Presales of condominiums begin for the Fourth Street North mixed-use project in Silverthorne

A mixed-use project that will add commercial spaces and housing in downtown Silverthorne has a new name now that development is beginning to ramp up.

Presales of condominiums being built in Phase 1 have begun, and the project, which was approved in April under the title Forth Street North, now sports a new official name: In.habitance.

The 4-acre development will bring 72 new residences to the west side of Colorado Highway 9, between Fourth and Sixth streets.



Summit County-based Slifer Smith & Frampton Real Estate and Milender White Development, the construction company that built Bluebird Market, have formed a partnership to move development forward.

Milender White development director Jim Miller said infrastructure work for the project has started and added that crews are excited to get construction fully underway.



In total, there will be eight buildings. The plans include a development for workforce housing along with one parking garage, a 65-foot climbing wall, new restaurants, a small commercial plaza and a 111-key hotel.

As for housing, there will be one multifamily housing development and four mixed-use buildings.

Condominiums in mixed-use buildings currently range from $600,000 for a one-bedroom apartment to over $1 million for three- or four-bedroom apartments.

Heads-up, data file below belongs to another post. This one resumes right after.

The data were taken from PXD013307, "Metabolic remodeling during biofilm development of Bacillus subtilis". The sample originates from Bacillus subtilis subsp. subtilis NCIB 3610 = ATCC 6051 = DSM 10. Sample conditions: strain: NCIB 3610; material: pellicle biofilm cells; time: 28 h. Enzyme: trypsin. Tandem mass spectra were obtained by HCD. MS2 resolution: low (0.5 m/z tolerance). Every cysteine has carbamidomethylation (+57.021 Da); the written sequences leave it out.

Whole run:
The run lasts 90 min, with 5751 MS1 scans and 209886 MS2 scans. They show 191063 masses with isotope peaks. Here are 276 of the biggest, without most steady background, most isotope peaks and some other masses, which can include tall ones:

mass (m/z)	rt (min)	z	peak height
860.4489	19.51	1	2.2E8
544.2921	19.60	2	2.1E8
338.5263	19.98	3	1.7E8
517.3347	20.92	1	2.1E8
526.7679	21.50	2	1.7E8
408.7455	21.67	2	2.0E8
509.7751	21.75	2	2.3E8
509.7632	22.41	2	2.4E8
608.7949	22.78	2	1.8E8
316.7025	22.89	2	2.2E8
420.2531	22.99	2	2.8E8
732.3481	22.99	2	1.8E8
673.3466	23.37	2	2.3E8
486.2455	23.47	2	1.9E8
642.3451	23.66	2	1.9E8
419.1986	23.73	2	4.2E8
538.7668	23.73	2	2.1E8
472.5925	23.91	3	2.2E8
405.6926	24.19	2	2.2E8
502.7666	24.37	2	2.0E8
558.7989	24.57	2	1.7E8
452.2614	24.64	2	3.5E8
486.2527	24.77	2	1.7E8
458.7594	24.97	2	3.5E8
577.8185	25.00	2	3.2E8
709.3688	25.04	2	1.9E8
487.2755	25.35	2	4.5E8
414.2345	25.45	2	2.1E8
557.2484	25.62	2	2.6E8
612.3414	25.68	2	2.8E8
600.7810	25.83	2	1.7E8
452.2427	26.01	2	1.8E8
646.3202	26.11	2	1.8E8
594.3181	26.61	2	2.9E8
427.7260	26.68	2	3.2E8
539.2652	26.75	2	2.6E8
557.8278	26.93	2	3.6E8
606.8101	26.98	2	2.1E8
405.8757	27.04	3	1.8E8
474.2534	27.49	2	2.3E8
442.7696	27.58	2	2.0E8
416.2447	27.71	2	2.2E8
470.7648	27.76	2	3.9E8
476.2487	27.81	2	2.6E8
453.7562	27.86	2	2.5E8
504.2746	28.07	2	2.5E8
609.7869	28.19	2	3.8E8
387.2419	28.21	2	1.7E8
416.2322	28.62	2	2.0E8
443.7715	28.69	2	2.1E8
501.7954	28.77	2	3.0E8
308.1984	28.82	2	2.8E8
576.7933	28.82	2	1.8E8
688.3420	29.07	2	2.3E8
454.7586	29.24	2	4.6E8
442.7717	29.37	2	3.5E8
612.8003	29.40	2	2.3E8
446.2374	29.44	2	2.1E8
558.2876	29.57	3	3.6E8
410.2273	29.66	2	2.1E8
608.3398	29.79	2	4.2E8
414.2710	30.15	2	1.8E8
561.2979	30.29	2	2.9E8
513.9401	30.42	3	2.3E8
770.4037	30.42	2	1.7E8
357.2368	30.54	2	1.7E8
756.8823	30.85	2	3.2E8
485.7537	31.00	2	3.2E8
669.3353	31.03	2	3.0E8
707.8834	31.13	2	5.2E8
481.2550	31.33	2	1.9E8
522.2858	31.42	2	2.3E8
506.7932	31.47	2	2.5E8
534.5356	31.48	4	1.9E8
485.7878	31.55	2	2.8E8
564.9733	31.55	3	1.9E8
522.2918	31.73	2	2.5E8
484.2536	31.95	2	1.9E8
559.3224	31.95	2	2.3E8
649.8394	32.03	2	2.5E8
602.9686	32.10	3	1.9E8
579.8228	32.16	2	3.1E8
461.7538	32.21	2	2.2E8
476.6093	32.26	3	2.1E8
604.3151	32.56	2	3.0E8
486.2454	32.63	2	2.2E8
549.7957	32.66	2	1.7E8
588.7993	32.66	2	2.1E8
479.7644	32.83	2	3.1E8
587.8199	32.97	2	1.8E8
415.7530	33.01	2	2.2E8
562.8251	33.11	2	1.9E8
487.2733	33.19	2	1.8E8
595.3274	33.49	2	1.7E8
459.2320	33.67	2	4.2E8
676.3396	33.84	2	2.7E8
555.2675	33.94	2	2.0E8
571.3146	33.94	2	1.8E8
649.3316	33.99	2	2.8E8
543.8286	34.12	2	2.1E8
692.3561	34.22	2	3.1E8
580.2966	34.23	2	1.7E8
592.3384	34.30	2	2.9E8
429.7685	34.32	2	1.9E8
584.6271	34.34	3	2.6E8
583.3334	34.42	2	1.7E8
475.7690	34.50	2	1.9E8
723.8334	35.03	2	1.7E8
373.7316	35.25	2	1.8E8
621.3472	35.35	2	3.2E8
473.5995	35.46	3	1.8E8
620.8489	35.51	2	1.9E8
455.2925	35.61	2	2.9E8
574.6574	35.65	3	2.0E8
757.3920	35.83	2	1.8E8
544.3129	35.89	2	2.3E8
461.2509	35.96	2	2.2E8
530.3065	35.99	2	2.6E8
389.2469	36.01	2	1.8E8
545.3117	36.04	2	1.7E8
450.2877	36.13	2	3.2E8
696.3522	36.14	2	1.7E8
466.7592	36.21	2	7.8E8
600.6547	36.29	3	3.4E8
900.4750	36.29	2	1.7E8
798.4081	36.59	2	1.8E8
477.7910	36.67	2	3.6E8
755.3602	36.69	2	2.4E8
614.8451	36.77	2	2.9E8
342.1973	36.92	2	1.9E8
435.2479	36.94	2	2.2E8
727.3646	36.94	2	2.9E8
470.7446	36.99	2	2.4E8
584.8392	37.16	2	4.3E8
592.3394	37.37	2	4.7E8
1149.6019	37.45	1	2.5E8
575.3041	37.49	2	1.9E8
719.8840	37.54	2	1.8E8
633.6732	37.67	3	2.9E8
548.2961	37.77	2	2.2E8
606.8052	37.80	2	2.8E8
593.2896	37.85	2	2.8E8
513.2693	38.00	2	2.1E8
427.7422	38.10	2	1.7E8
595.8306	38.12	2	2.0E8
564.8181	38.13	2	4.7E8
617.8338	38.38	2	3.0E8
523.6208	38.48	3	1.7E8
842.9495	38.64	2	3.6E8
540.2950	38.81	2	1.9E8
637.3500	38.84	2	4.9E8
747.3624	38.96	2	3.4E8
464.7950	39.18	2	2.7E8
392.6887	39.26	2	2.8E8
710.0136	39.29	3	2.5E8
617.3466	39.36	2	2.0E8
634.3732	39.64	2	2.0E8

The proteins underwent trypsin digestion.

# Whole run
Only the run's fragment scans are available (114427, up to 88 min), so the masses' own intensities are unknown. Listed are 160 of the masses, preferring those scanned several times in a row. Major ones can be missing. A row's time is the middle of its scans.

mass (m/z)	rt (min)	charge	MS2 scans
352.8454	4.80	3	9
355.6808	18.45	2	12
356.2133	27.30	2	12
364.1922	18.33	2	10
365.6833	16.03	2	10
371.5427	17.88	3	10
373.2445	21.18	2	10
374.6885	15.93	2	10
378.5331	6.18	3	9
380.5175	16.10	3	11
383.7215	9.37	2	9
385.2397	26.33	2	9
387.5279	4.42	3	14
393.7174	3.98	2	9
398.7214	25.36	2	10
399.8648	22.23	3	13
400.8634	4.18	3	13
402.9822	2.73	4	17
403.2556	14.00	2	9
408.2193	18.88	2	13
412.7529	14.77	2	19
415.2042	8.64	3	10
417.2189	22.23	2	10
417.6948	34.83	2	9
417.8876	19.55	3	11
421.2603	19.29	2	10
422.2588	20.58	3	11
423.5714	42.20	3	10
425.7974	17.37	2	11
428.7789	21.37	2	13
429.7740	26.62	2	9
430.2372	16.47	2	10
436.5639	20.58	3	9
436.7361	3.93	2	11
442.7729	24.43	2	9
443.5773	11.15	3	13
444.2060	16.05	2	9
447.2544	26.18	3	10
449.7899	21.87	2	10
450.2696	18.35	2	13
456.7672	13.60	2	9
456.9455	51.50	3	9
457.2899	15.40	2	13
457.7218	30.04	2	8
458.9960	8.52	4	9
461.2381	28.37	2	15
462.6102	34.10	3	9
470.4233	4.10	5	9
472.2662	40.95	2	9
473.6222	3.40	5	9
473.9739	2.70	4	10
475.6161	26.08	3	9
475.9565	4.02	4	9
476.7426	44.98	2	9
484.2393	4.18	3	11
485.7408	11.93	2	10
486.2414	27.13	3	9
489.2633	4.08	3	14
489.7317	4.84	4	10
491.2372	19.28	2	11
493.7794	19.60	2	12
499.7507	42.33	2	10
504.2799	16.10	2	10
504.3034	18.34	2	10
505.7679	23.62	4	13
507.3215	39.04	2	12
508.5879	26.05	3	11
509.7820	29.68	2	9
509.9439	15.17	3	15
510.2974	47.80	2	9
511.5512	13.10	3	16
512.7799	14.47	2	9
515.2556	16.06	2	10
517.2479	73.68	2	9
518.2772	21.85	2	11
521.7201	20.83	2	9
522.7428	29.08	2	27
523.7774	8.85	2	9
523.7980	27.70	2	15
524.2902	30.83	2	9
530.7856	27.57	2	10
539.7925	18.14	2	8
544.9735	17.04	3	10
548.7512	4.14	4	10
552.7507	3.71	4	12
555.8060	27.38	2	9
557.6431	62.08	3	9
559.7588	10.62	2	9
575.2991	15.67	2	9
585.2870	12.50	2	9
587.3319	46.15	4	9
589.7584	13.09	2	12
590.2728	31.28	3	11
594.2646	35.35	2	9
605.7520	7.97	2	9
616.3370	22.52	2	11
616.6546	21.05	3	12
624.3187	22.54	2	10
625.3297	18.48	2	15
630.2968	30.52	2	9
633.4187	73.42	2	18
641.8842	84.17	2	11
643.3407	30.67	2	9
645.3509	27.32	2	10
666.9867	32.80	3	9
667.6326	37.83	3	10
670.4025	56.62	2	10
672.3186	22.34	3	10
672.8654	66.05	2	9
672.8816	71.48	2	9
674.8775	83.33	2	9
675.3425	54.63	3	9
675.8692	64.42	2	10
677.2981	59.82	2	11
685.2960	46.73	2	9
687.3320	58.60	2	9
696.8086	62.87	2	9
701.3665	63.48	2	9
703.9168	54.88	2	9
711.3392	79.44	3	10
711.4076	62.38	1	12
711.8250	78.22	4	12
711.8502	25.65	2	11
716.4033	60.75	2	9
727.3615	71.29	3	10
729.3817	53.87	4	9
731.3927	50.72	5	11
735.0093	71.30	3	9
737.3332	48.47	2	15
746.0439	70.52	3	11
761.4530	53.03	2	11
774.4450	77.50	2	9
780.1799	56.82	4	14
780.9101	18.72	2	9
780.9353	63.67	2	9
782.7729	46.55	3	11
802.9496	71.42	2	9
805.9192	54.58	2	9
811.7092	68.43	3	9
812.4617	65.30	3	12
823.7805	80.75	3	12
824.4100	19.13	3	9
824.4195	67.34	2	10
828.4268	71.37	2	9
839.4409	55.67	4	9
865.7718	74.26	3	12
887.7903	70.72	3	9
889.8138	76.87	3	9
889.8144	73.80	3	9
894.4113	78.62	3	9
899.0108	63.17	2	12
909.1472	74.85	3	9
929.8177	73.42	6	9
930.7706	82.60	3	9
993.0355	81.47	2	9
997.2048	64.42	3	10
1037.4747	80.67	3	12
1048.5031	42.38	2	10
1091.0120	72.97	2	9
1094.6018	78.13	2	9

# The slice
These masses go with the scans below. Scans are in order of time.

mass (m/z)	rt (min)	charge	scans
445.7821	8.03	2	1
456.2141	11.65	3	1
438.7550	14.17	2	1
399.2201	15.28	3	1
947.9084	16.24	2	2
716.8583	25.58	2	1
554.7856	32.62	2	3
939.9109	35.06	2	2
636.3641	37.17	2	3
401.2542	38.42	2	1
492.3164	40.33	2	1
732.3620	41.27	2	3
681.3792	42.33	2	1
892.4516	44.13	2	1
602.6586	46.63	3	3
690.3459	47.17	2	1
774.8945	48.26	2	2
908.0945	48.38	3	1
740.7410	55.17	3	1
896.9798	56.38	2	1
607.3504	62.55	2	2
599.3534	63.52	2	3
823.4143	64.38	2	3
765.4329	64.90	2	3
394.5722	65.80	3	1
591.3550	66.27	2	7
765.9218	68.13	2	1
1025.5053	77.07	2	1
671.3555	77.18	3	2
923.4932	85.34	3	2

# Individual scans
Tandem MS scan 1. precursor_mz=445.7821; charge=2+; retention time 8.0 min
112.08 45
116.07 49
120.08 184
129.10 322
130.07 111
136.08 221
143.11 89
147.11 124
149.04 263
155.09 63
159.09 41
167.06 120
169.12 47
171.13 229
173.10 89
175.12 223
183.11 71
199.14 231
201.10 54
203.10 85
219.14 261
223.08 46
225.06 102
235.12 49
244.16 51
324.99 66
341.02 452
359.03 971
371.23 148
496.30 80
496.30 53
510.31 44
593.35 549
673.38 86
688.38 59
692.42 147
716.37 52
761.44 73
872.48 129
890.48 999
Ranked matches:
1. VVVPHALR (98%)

Silverthorne Town Manager Ryan Highland said while these condominiums are a good addition to the area, some Summit County residents will likely have to look toward Milender White’s workforce-housing building or Smith Ranch’s promised workforce housing to find more attainable options.

“The market is really challenging,” Hyland said, adding that the town of Silverthorne will remain focused on Smith Ranch to provide affordable homes for locals to purchase.

As for move-in dates, Miller said construction is estimated to last about 16 months, likely starting in spring 2023. That brings move-in dates to 2024, depending on the amount of condominium presales and other factors.

He said closing the gap of presales and construction costs can, at times, be challenging.

Milender White has not been spared from the recent increased cost of construction due to the COVID-19 pandemic, inflation and economic turmoil.

“The inflationary environment that we all read about in the news is actually likely to be exacerbated within the commodities and labor markets for construction,” Miller explained. “So it’s been a real challenge to work with these plans and develop plans and specifications and do it within a budget as well.”

Luckily, Miller said there has been notable interest in the condominiums, so developers are remaining optimistic.

Despite increased construction costs, Miller assured that the workforce-housing development will remain priced at 60% area median income.

“We will hold true to that,” Miller said.

Silverthorne planning manager Lina Lesmes said the town approved the Inhabitance project since it promises to increase housing for locals.

“We’re fully in support of workforce housing in as many locations as possible,” Lesmes added.

Hyland said he is excited to see a project aimed at the downtown area of ​​Silverthorne.

“When you have people living in your downtown, that brings vibrancy,” Hyland said.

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